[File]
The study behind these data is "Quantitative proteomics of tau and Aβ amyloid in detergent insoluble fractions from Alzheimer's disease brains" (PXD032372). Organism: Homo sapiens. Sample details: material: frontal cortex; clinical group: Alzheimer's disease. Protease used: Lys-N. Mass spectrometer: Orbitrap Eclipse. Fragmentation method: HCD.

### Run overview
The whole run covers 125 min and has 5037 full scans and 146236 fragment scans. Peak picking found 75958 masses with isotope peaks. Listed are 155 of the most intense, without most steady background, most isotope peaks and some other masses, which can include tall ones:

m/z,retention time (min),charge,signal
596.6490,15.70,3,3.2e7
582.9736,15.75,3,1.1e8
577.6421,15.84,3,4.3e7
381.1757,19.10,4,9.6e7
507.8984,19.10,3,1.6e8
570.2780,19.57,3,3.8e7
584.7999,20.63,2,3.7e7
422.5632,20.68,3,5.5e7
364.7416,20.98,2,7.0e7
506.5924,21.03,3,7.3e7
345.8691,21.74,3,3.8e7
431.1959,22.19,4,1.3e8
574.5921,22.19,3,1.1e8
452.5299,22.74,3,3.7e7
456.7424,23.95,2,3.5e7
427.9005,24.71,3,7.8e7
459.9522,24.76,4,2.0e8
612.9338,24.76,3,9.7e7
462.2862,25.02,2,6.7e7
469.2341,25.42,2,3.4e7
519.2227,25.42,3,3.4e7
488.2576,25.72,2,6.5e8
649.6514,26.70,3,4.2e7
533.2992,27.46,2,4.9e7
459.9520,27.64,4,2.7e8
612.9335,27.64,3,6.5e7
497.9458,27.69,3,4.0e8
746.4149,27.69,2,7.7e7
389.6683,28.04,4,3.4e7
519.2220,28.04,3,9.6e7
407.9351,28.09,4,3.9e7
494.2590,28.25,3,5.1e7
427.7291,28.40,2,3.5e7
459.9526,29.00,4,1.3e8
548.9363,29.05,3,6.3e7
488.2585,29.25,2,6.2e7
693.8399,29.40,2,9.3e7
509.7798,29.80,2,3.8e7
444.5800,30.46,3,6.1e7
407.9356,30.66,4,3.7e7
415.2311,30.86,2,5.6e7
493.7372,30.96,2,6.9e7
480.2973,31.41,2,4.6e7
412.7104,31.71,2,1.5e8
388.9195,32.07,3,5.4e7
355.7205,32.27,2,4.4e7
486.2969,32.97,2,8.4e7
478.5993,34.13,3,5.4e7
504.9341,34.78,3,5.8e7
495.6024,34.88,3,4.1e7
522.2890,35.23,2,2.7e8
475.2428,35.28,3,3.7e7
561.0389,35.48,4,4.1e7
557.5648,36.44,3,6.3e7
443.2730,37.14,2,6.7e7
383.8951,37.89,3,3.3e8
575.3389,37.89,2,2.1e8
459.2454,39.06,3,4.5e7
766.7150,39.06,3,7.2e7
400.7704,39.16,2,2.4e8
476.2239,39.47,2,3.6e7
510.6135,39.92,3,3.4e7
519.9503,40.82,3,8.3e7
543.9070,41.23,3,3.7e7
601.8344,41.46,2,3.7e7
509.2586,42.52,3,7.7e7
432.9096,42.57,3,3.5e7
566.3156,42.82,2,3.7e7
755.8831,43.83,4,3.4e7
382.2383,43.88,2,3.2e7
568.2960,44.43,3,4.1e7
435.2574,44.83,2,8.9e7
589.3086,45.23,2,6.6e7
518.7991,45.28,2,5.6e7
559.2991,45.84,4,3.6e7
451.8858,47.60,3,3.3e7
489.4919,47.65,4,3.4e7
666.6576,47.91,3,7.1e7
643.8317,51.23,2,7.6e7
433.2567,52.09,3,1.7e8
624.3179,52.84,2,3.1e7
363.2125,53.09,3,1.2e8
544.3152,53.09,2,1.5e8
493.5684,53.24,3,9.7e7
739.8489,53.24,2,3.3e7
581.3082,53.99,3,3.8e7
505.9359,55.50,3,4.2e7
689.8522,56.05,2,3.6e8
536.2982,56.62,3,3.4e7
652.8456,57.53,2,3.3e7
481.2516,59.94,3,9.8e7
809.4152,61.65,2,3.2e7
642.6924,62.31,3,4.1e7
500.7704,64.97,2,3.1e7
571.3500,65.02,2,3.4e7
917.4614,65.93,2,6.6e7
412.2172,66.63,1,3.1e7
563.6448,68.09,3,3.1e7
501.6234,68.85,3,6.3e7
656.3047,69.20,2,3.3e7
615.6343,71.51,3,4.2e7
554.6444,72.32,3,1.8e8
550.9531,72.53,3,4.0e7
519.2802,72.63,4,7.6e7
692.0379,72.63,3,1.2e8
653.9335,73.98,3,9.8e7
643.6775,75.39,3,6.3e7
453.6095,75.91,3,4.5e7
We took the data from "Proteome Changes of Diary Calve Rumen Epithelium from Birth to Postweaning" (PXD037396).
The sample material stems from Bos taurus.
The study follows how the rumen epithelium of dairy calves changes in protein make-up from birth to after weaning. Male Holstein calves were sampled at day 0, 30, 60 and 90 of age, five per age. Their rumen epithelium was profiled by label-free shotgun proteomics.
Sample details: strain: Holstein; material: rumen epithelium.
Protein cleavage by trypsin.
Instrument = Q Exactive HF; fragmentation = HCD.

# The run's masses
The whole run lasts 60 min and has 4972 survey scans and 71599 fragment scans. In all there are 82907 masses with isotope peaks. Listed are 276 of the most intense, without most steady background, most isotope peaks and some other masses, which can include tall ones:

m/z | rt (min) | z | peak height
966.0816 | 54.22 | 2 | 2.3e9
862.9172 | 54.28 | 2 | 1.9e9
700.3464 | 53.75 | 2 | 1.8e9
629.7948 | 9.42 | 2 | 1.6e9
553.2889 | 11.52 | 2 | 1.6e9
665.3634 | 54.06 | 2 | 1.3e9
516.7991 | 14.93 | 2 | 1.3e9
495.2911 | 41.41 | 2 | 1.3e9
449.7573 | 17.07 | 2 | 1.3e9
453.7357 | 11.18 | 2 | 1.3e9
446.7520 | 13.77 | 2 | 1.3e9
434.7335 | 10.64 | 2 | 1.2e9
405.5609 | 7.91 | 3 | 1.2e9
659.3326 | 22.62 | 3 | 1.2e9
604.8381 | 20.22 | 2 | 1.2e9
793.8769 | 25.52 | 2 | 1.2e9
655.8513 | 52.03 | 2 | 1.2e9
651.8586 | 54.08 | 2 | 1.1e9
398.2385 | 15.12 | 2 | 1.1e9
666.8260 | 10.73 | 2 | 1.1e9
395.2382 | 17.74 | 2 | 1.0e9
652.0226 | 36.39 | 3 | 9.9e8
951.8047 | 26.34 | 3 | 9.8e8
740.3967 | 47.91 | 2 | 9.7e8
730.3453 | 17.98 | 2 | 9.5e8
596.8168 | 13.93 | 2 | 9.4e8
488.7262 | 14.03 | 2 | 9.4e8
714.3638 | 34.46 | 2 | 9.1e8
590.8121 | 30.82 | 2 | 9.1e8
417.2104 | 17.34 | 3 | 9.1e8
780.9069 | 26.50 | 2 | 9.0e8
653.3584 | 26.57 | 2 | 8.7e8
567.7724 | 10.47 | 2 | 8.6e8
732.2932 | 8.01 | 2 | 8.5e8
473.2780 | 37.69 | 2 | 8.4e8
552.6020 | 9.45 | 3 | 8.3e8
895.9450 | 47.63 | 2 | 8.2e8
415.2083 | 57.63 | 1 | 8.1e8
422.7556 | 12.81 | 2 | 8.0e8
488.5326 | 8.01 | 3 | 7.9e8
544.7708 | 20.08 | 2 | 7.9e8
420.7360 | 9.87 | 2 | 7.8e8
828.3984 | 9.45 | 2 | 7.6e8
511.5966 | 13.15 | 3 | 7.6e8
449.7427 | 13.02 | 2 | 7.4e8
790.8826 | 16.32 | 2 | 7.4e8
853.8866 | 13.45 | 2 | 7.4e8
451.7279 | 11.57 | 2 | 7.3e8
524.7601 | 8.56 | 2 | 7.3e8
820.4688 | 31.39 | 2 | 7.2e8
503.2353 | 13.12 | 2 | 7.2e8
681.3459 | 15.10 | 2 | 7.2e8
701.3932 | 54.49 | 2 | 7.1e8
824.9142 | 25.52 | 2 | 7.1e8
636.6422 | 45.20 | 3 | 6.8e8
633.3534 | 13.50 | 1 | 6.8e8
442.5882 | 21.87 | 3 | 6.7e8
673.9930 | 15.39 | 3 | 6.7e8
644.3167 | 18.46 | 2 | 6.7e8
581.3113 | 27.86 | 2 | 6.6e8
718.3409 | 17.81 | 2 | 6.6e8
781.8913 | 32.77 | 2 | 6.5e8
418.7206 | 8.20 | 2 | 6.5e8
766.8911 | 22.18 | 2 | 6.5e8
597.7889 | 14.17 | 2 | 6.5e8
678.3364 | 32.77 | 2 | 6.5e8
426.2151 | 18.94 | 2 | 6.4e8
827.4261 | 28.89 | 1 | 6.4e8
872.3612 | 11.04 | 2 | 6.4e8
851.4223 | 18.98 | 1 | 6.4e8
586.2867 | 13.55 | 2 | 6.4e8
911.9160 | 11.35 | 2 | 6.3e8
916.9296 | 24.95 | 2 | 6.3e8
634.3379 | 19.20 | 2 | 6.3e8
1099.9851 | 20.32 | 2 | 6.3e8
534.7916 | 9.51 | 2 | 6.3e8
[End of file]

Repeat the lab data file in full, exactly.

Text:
The study behind these data is "Quantitative proteomics of tau and Aβ amyloid in detergent insoluble fractions from Alzheimer's disease brains" (PXD032372). Organism: Homo sapiens. Sample details: material: frontal cortex; clinical group: Alzheimer's disease. Protease used: Lys-N. Mass spectrometer: Orbitrap Eclipse. Fragmentation method: HCD.

### Run overview
The whole run covers 125 min and has 5037 full scans and 146236 fragment scans. Peak picking found 75958 masses with isotope peaks. Listed are 155 of the most intense, without most steady background, most isotope peaks and some other masses, which can include tall ones:

m/z,retention time (min),charge,signal
596.6490,15.70,3,3.2e7
582.9736,15.75,3,1.1e8
577.6421,15.84,3,4.3e7
381.1757,19.10,4,9.6e7
507.8984,19.10,3,1.6e8
570.2780,19.57,3,3.8e7
584.7999,20.63,2,3.7e7
422.5632,20.68,3,5.5e7
364.7416,20.98,2,7.0e7
506.5924,21.03,3,7.3e7
345.8691,21.74,3,3.8e7
431.1959,22.19,4,1.3e8
574.5921,22.19,3,1.1e8
452.5299,22.74,3,3.7e7
456.7424,23.95,2,3.5e7
427.9005,24.71,3,7.8e7
459.9522,24.76,4,2.0e8
612.9338,24.76,3,9.7e7
462.2862,25.02,2,6.7e7
469.2341,25.42,2,3.4e7
519.2227,25.42,3,3.4e7
488.2576,25.72,2,6.5e8
649.6514,26.70,3,4.2e7
533.2992,27.46,2,4.9e7
459.9520,27.64,4,2.7e8
612.9335,27.64,3,6.5e7
497.9458,27.69,3,4.0e8
746.4149,27.69,2,7.7e7
389.6683,28.04,4,3.4e7
519.2220,28.04,3,9.6e7
407.9351,28.09,4,3.9e7
494.2590,28.25,3,5.1e7
427.7291,28.40,2,3.5e7
459.9526,29.00,4,1.3e8
548.9363,29.05,3,6.3e7
488.2585,29.25,2,6.2e7
693.8399,29.40,2,9.3e7
509.7798,29.80,2,3.8e7
444.5800,30.46,3,6.1e7
407.9356,30.66,4,3.7e7
415.2311,30.86,2,5.6e7
493.7372,30.96,2,6.9e7
480.2973,31.41,2,4.6e7
412.7104,31.71,2,1.5e8
388.9195,32.07,3,5.4e7
355.7205,32.27,2,4.4e7
486.2969,32.97,2,8.4e7
478.5993,34.13,3,5.4e7
504.9341,34.78,3,5.8e7
495.6024,34.88,3,4.1e7
522.2890,35.23,2,2.7e8
475.2428,35.28,3,3.7e7
561.0389,35.48,4,4.1e7
557.5648,36.44,3,6.3e7
443.2730,37.14,2,6.7e7
383.8951,37.89,3,3.3e8
575.3389,37.89,2,2.1e8
459.2454,39.06,3,4.5e7
766.7150,39.06,3,7.2e7
400.7704,39.16,2,2.4e8
476.2239,39.47,2,3.6e7
510.6135,39.92,3,3.4e7
519.9503,40.82,3,8.3e7
543.9070,41.23,3,3.7e7
601.8344,41.46,2,3.7e7
509.2586,42.52,3,7.7e7
432.9096,42.57,3,3.5e7
566.3156,42.82,2,3.7e7
755.8831,43.83,4,3.4e7
382.2383,43.88,2,3.2e7
568.2960,44.43,3,4.1e7
435.2574,44.83,2,8.9e7
589.3086,45.23,2,6.6e7
518.7991,45.28,2,5.6e7
559.2991,45.84,4,3.6e7
451.8858,47.60,3,3.3e7
489.4919,47.65,4,3.4e7
666.6576,47.91,3,7.1e7
643.8317,51.23,2,7.6e7
433.2567,52.09,3,1.7e8
624.3179,52.84,2,3.1e7
363.2125,53.09,3,1.2e8
544.3152,53.09,2,1.5e8
493.5684,53.24,3,9.7e7
739.8489,53.24,2,3.3e7
581.3082,53.99,3,3.8e7
505.9359,55.50,3,4.2e7
689.8522,56.05,2,3.6e8
536.2982,56.62,3,3.4e7
652.8456,57.53,2,3.3e7
481.2516,59.94,3,9.8e7
809.4152,61.65,2,3.2e7
642.6924,62.31,3,4.1e7
500.7704,64.97,2,3.1e7
571.3500,65.02,2,3.4e7
917.4614,65.93,2,6.6e7
412.2172,66.63,1,3.1e7
563.6448,68.09,3,3.1e7
501.6234,68.85,3,6.3e7
656.3047,69.20,2,3.3e7
615.6343,71.51,3,4.2e7
554.6444,72.32,3,1.8e8
550.9531,72.53,3,4.0e7
519.2802,72.63,4,7.6e7
692.0379,72.63,3,1.2e8
653.9335,73.98,3,9.8e7
643.6775,75.39,3,6.3e7
453.6095,75.91,3,4.5e7
We took the data from "Proteome Changes of Diary Calve Rumen Epithelium from Birth to Postweaning" (PXD037396).
The sample material stems from Bos taurus.
The study follows how the rumen epithelium of dairy calves changes in protein make-up from birth to after weaning. Male Holstein calves were sampled at day 0, 30, 60 and 90 of age, five per age. Their rumen epithelium was profiled by label-free shotgun proteomics.
Sample details: strain: Holstein; material: rumen epithelium.
Protein cleavage by trypsin.
Instrument = Q Exactive HF; fragmentation = HCD.

# The run's masses
The whole run lasts 60 min and has 4972 survey scans and 71599 fragment scans. In all there are 82907 masses with isotope peaks. Listed are 276 of the most intense, without most steady background, most isotope peaks and some other masses, which can include tall ones:

m/z | rt (min) | z | peak height
966.0816 | 54.22 | 2 | 2.3e9
862.9172 | 54.28 | 2 | 1.9e9
700.3464 | 53.75 | 2 | 1.8e9
629.7948 | 9.42 | 2 | 1.6e9
553.2889 | 11.52 | 2 | 1.6e9
665.3634 | 54.06 | 2 | 1.3e9
516.7991 | 14.93 | 2 | 1.3e9
495.2911 | 41.41 | 2 | 1.3e9
449.7573 | 17.07 | 2 | 1.3e9
453.7357 | 11.18 | 2 | 1.3e9
446.7520 | 13.77 | 2 | 1.3e9
434.7335 | 10.64 | 2 | 1.2e9
405.5609 | 7.91 | 3 | 1.2e9
659.3326 | 22.62 | 3 | 1.2e9
604.8381 | 20.22 | 2 | 1.2e9
793.8769 | 25.52 | 2 | 1.2e9
655.8513 | 52.03 | 2 | 1.2e9
651.8586 | 54.08 | 2 | 1.1e9
398.2385 | 15.12 | 2 | 1.1e9
666.8260 | 10.73 | 2 | 1.1e9
395.2382 | 17.74 | 2 | 1.0e9
652.0226 | 36.39 | 3 | 9.9e8
951.8047 | 26.34 | 3 | 9.8e8
740.3967 | 47.91 | 2 | 9.7e8
730.3453 | 17.98 | 2 | 9.5e8
596.8168 | 13.93 | 2 | 9.4e8
488.7262 | 14.03 | 2 | 9.4e8
714.3638 | 34.46 | 2 | 9.1e8
590.8121 | 30.82 | 2 | 9.1e8
417.2104 | 17.34 | 3 | 9.1e8
780.9069 | 26.50 | 2 | 9.0e8
653.3584 | 26.57 | 2 | 8.7e8
567.7724 | 10.47 | 2 | 8.6e8
732.2932 | 8.01 | 2 | 8.5e8
473.2780 | 37.69 | 2 | 8.4e8
552.6020 | 9.45 | 3 | 8.3e8
895.9450 | 47.63 | 2 | 8.2e8
415.2083 | 57.63 | 1 | 8.1e8
422.7556 | 12.81 | 2 | 8.0e8
488.5326 | 8.01 | 3 | 7.9e8
544.7708 | 20.08 | 2 | 7.9e8
420.7360 | 9.87 | 2 | 7.8e8
828.3984 | 9.45 | 2 | 7.6e8
511.5966 | 13.15 | 3 | 7.6e8
449.7427 | 13.02 | 2 | 7.4e8
790.8826 | 16.32 | 2 | 7.4e8
853.8866 | 13.45 | 2 | 7.4e8
451.7279 | 11.57 | 2 | 7.3e8
524.7601 | 8.56 | 2 | 7.3e8
820.4688 | 31.39 | 2 | 7.2e8
503.2353 | 13.12 | 2 | 7.2e8
681.3459 | 15.10 | 2 | 7.2e8
701.3932 | 54.49 | 2 | 7.1e8
824.9142 | 25.52 | 2 | 7.1e8
636.6422 | 45.20 | 3 | 6.8e8
633.3534 | 13.50 | 1 | 6.8e8
442.5882 | 21.87 | 3 | 6.7e8
673.9930 | 15.39 | 3 | 6.7e8
644.3167 | 18.46 | 2 | 6.7e8
581.3113 | 27.86 | 2 | 6.6e8
718.3409 | 17.81 | 2 | 6.6e8
781.8913 | 32.77 | 2 | 6.5e8
418.7206 | 8.20 | 2 | 6.5e8
766.8911 | 22.18 | 2 | 6.5e8
597.7889 | 14.17 | 2 | 6.5e8
678.3364 | 32.77 | 2 | 6.5e8
426.2151 | 18.94 | 2 | 6.4e8
827.4261 | 28.89 | 1 | 6.4e8
872.3612 | 11.04 | 2 | 6.4e8
851.4223 | 18.98 | 1 | 6.4e8
586.2867 | 13.55 | 2 | 6.4e8
911.9160 | 11.35 | 2 | 6.3e8
916.9296 | 24.95 | 2 | 6.3e8
634.3379 | 19.20 | 2 | 6.3e8
1099.9851 | 20.32 | 2 | 6.3e8
534.7916 | 9.51 | 2 | 6.3e8